Note: We received this information on September 13, 2005. The memo below was reportedly issued on September 3, 2005. We have not been able to verify its authenticity through Customs and Border Protection (CBP), but the information sounds so likely to be true that we have chosen to run the item below. If anyone can verify the information, please contact American Patrol. Thank you. -- The Webmaster
I got this in email from a known source. However there does not seem to be any way to verify the below info from CBP.
Sent: Monday, September 12, 2005 6:35 PM Subject: Hurricane Relief Workers?
The orders have come in. Just about anybody can be classified as a Hurricane Relief Worker.
They don't even need a passport or visa to enter.
They can be "Paroled" into the US and given an "Employment Authorization."
For those that are not familiar with the INA, an "Employment Authorization" is worth [its weight in] gold.
With a simple stamp on your document bearing these 2 words a person can get a Social Security card in their name, a job, a whole new identity.
Los Señores Presidentes Fox y Bush have found a way to facilitate the Guest Worker Program without a fight in Congress. Following are the requirements for the program. But, you know as well as I do, that these requirements will not prove to be an obstacle to anyone.
By the way, any of you listen to Univision or any other Spanish language TV network? The word is out throughout Latin America There are millions of jobs waiting for the willing workers.
As always I ask that I remain ANONYMOUS
(See attached information below):
MEMORANDUM FOR: DIRECTORS, FIELD OPERATIONS
FROM: Assistant Commissioner
Office of Field Operations
SUBJECT: Interim Guidance Process for Entry of Hurricane Katrina Relief Workers
This memorandum addresses the interim procedures to be immediately instituted at ports of entry for the processing of foreign nationals to provide emergency services in conjunction with the Hurricane Katrina relief efforts. Additional guidance will be forthcoming but these processes will be utilized until those final processes are in place.
In processing relief workers, the role of Customs and Border Protection (CBP) will be three-fold:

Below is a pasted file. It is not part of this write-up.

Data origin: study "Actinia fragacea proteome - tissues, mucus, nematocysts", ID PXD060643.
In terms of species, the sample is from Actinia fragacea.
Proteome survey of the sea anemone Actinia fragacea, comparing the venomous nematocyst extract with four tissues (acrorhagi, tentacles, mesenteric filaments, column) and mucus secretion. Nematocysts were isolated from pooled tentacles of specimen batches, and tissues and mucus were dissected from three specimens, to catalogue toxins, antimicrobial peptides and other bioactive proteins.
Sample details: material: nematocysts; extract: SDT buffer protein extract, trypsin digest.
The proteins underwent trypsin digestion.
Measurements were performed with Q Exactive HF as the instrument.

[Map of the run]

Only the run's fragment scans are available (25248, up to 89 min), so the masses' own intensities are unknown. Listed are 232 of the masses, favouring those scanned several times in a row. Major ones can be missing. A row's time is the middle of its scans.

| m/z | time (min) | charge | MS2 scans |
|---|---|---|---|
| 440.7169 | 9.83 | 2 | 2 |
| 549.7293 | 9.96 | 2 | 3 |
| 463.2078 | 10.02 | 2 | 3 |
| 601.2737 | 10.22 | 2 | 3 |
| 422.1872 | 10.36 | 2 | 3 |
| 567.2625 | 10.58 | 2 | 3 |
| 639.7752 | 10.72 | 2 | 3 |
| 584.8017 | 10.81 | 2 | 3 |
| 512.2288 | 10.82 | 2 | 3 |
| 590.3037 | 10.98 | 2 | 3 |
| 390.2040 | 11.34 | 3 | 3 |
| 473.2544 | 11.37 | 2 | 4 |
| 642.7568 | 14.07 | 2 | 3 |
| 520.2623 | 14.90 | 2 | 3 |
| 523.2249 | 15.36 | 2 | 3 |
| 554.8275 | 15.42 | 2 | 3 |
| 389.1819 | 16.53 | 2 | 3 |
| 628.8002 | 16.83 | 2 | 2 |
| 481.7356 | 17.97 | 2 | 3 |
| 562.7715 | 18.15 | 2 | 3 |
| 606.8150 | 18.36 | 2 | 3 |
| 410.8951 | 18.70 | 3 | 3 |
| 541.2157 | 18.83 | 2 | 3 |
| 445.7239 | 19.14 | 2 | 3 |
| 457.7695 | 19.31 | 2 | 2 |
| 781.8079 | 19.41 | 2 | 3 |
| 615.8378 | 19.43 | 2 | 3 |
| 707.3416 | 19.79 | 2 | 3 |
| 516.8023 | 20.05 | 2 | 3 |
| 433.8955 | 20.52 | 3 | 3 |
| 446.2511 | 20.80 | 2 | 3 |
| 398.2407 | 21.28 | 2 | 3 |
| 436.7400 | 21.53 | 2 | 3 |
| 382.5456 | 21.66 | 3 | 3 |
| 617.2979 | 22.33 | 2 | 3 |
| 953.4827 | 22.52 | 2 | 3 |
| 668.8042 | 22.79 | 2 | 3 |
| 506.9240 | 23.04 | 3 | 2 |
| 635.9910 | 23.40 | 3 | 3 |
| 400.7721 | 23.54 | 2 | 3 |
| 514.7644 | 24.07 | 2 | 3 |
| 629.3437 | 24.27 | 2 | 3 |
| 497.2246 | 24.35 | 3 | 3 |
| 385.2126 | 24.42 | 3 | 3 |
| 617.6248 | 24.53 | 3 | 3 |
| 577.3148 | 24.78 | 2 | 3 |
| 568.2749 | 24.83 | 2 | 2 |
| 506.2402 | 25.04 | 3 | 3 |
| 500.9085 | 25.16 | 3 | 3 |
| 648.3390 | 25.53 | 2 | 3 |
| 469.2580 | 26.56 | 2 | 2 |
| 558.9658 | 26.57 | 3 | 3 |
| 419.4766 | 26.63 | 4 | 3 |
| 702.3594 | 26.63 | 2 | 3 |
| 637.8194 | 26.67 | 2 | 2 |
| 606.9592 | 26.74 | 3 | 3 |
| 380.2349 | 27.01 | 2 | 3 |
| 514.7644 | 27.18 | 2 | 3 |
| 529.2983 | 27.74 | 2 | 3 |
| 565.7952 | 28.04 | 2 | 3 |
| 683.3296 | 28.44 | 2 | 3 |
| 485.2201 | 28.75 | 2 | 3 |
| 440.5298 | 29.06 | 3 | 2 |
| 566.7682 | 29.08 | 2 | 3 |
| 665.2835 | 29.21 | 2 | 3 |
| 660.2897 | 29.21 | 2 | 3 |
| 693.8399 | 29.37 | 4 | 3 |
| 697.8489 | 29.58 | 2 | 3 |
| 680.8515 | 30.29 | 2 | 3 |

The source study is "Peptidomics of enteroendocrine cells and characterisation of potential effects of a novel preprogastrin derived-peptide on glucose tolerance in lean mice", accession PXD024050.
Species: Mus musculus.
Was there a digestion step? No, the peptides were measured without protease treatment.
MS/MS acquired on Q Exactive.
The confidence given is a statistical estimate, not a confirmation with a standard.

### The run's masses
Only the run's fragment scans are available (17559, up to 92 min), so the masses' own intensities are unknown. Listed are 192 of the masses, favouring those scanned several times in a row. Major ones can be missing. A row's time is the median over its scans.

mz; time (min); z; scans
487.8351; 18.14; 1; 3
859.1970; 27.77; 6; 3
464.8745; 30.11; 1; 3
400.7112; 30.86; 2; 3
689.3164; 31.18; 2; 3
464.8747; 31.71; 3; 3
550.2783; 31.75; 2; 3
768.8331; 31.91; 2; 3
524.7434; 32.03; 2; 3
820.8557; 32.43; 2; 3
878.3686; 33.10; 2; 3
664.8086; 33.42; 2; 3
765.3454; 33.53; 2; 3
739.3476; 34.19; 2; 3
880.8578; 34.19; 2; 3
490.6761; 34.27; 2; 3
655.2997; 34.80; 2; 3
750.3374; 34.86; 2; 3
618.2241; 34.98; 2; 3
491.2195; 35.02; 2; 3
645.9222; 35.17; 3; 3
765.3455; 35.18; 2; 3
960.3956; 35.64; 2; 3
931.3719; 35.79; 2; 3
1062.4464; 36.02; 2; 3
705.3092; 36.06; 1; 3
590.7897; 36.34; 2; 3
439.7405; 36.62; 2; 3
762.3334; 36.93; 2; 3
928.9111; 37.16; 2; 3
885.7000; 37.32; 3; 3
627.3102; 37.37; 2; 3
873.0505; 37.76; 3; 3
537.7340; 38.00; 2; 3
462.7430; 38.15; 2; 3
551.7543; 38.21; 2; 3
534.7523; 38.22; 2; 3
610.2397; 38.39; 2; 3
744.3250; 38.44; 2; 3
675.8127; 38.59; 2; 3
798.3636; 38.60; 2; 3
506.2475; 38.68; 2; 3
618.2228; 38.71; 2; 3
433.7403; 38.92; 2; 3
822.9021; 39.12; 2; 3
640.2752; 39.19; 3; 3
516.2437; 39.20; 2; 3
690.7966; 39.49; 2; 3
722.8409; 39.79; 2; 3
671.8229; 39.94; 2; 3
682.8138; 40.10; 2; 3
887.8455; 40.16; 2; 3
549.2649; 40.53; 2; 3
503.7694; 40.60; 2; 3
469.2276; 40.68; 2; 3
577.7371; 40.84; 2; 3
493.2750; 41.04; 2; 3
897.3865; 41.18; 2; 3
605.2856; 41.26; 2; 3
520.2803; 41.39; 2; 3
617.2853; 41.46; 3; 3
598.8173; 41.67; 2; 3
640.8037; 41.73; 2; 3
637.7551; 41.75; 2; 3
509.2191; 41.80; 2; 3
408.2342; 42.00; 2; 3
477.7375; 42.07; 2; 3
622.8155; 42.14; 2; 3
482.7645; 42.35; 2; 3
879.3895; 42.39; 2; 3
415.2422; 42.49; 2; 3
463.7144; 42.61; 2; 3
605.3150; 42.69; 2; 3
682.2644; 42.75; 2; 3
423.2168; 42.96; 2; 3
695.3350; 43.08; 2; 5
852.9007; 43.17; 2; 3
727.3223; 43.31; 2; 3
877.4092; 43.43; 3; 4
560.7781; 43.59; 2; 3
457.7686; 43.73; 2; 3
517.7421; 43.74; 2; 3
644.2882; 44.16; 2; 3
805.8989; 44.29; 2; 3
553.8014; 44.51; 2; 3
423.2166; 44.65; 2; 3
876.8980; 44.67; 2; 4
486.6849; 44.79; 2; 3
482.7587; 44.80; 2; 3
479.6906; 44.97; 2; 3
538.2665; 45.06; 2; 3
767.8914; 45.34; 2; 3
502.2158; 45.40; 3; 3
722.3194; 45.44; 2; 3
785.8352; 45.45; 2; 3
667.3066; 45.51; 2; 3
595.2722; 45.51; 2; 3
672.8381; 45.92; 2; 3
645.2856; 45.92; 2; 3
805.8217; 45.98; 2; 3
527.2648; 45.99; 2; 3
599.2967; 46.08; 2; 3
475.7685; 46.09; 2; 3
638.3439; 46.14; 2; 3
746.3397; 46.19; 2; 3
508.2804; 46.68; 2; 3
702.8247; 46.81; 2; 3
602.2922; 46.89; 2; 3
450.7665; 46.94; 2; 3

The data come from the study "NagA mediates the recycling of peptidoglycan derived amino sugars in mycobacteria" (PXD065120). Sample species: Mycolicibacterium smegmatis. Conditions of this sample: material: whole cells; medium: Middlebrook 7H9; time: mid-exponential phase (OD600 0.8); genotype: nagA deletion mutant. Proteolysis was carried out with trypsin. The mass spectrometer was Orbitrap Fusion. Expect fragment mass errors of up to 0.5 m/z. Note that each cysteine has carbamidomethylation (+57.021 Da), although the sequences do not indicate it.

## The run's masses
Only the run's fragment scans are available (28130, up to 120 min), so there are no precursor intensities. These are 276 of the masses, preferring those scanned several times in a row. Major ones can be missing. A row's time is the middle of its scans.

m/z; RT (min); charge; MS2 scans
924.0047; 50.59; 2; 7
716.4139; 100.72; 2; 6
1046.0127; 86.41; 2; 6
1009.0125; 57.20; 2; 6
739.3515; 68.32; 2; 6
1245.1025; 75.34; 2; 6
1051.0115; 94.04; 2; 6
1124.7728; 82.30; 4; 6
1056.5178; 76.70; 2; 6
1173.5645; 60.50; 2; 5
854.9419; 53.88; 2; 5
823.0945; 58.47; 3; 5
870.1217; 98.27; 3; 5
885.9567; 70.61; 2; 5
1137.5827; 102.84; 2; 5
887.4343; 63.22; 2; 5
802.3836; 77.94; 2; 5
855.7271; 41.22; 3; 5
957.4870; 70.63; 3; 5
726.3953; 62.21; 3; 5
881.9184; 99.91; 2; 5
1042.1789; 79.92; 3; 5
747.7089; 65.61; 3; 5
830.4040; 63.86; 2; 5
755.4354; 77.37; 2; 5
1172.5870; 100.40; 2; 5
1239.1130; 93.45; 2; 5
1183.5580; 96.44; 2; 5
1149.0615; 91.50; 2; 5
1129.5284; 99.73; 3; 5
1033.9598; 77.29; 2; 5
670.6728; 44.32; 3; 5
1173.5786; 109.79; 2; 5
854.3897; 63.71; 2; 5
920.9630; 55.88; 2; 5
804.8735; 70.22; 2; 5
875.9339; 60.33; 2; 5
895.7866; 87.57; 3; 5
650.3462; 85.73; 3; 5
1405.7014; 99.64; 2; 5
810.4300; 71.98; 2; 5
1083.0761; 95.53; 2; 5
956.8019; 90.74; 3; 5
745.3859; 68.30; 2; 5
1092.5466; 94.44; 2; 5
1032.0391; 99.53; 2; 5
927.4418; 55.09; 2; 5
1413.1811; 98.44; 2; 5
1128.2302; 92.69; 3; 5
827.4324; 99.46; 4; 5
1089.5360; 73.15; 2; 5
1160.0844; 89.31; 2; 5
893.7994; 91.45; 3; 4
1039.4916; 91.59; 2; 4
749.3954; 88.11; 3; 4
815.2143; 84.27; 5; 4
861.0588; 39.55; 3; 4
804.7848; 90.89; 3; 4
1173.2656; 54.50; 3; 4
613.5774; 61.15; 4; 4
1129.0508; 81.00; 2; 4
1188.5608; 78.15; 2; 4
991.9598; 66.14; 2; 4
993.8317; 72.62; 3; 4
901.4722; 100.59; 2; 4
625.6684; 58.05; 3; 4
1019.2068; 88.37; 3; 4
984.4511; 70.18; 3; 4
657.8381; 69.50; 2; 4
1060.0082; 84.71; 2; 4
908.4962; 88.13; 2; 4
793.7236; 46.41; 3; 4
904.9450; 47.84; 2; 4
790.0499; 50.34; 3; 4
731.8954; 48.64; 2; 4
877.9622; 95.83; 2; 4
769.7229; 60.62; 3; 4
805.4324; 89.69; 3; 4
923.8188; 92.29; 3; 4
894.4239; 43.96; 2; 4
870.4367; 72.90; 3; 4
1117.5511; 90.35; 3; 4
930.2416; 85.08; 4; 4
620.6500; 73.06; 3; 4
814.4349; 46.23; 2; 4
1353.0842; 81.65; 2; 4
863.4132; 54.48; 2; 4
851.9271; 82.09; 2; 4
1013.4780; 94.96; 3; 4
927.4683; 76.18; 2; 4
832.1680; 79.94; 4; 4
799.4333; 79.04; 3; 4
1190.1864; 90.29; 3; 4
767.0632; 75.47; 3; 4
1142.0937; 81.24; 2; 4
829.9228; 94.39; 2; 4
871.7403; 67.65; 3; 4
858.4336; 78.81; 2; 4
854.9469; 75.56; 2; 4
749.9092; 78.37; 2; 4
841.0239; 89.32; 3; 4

1. To ensure that bona fide applicants for admission in support of the Hurricane Katrina relief efforts are processed expeditiously;
2. To ensure that the security of the inspection process is sufficient to eliminate frivolous or fraudulent applications for admission; and
3. To support the relief efforts to the greatest extent possible while enforcing the immigration statute and regulation.
In this instance, relief workers are considered to be those providing emergency services as a result of Hurricane Katrina. These may include utility workers to assist with power and telecommunication restoration, transportation companies needed to deliver specific cargo or supplies, foreign engineers or professionals to assist with flood mitigation, and foreign relief workers with international aid organizations such as the International Red Cross and Doctors Without Borders, among others.
The CBP Office of Field Operations Field Liaison Unit will coordinate all requests for the admission of foreign relief workers. To the extent possible, ports of entry will be notified in advance of the arrival of relief workers. In those cases where relief workers make application for admission with advance notice, such requests must be immediately forwarded to the Field Liaison Unit who will then coordinate with affected and responsible agencies and will arrange for the expedited vetting of the requests.
Once a request has been reviewed by the Field Liaison Unit, the ports of entry will be notified of the appropriate type or class of admission (i.e., B-1 or parole):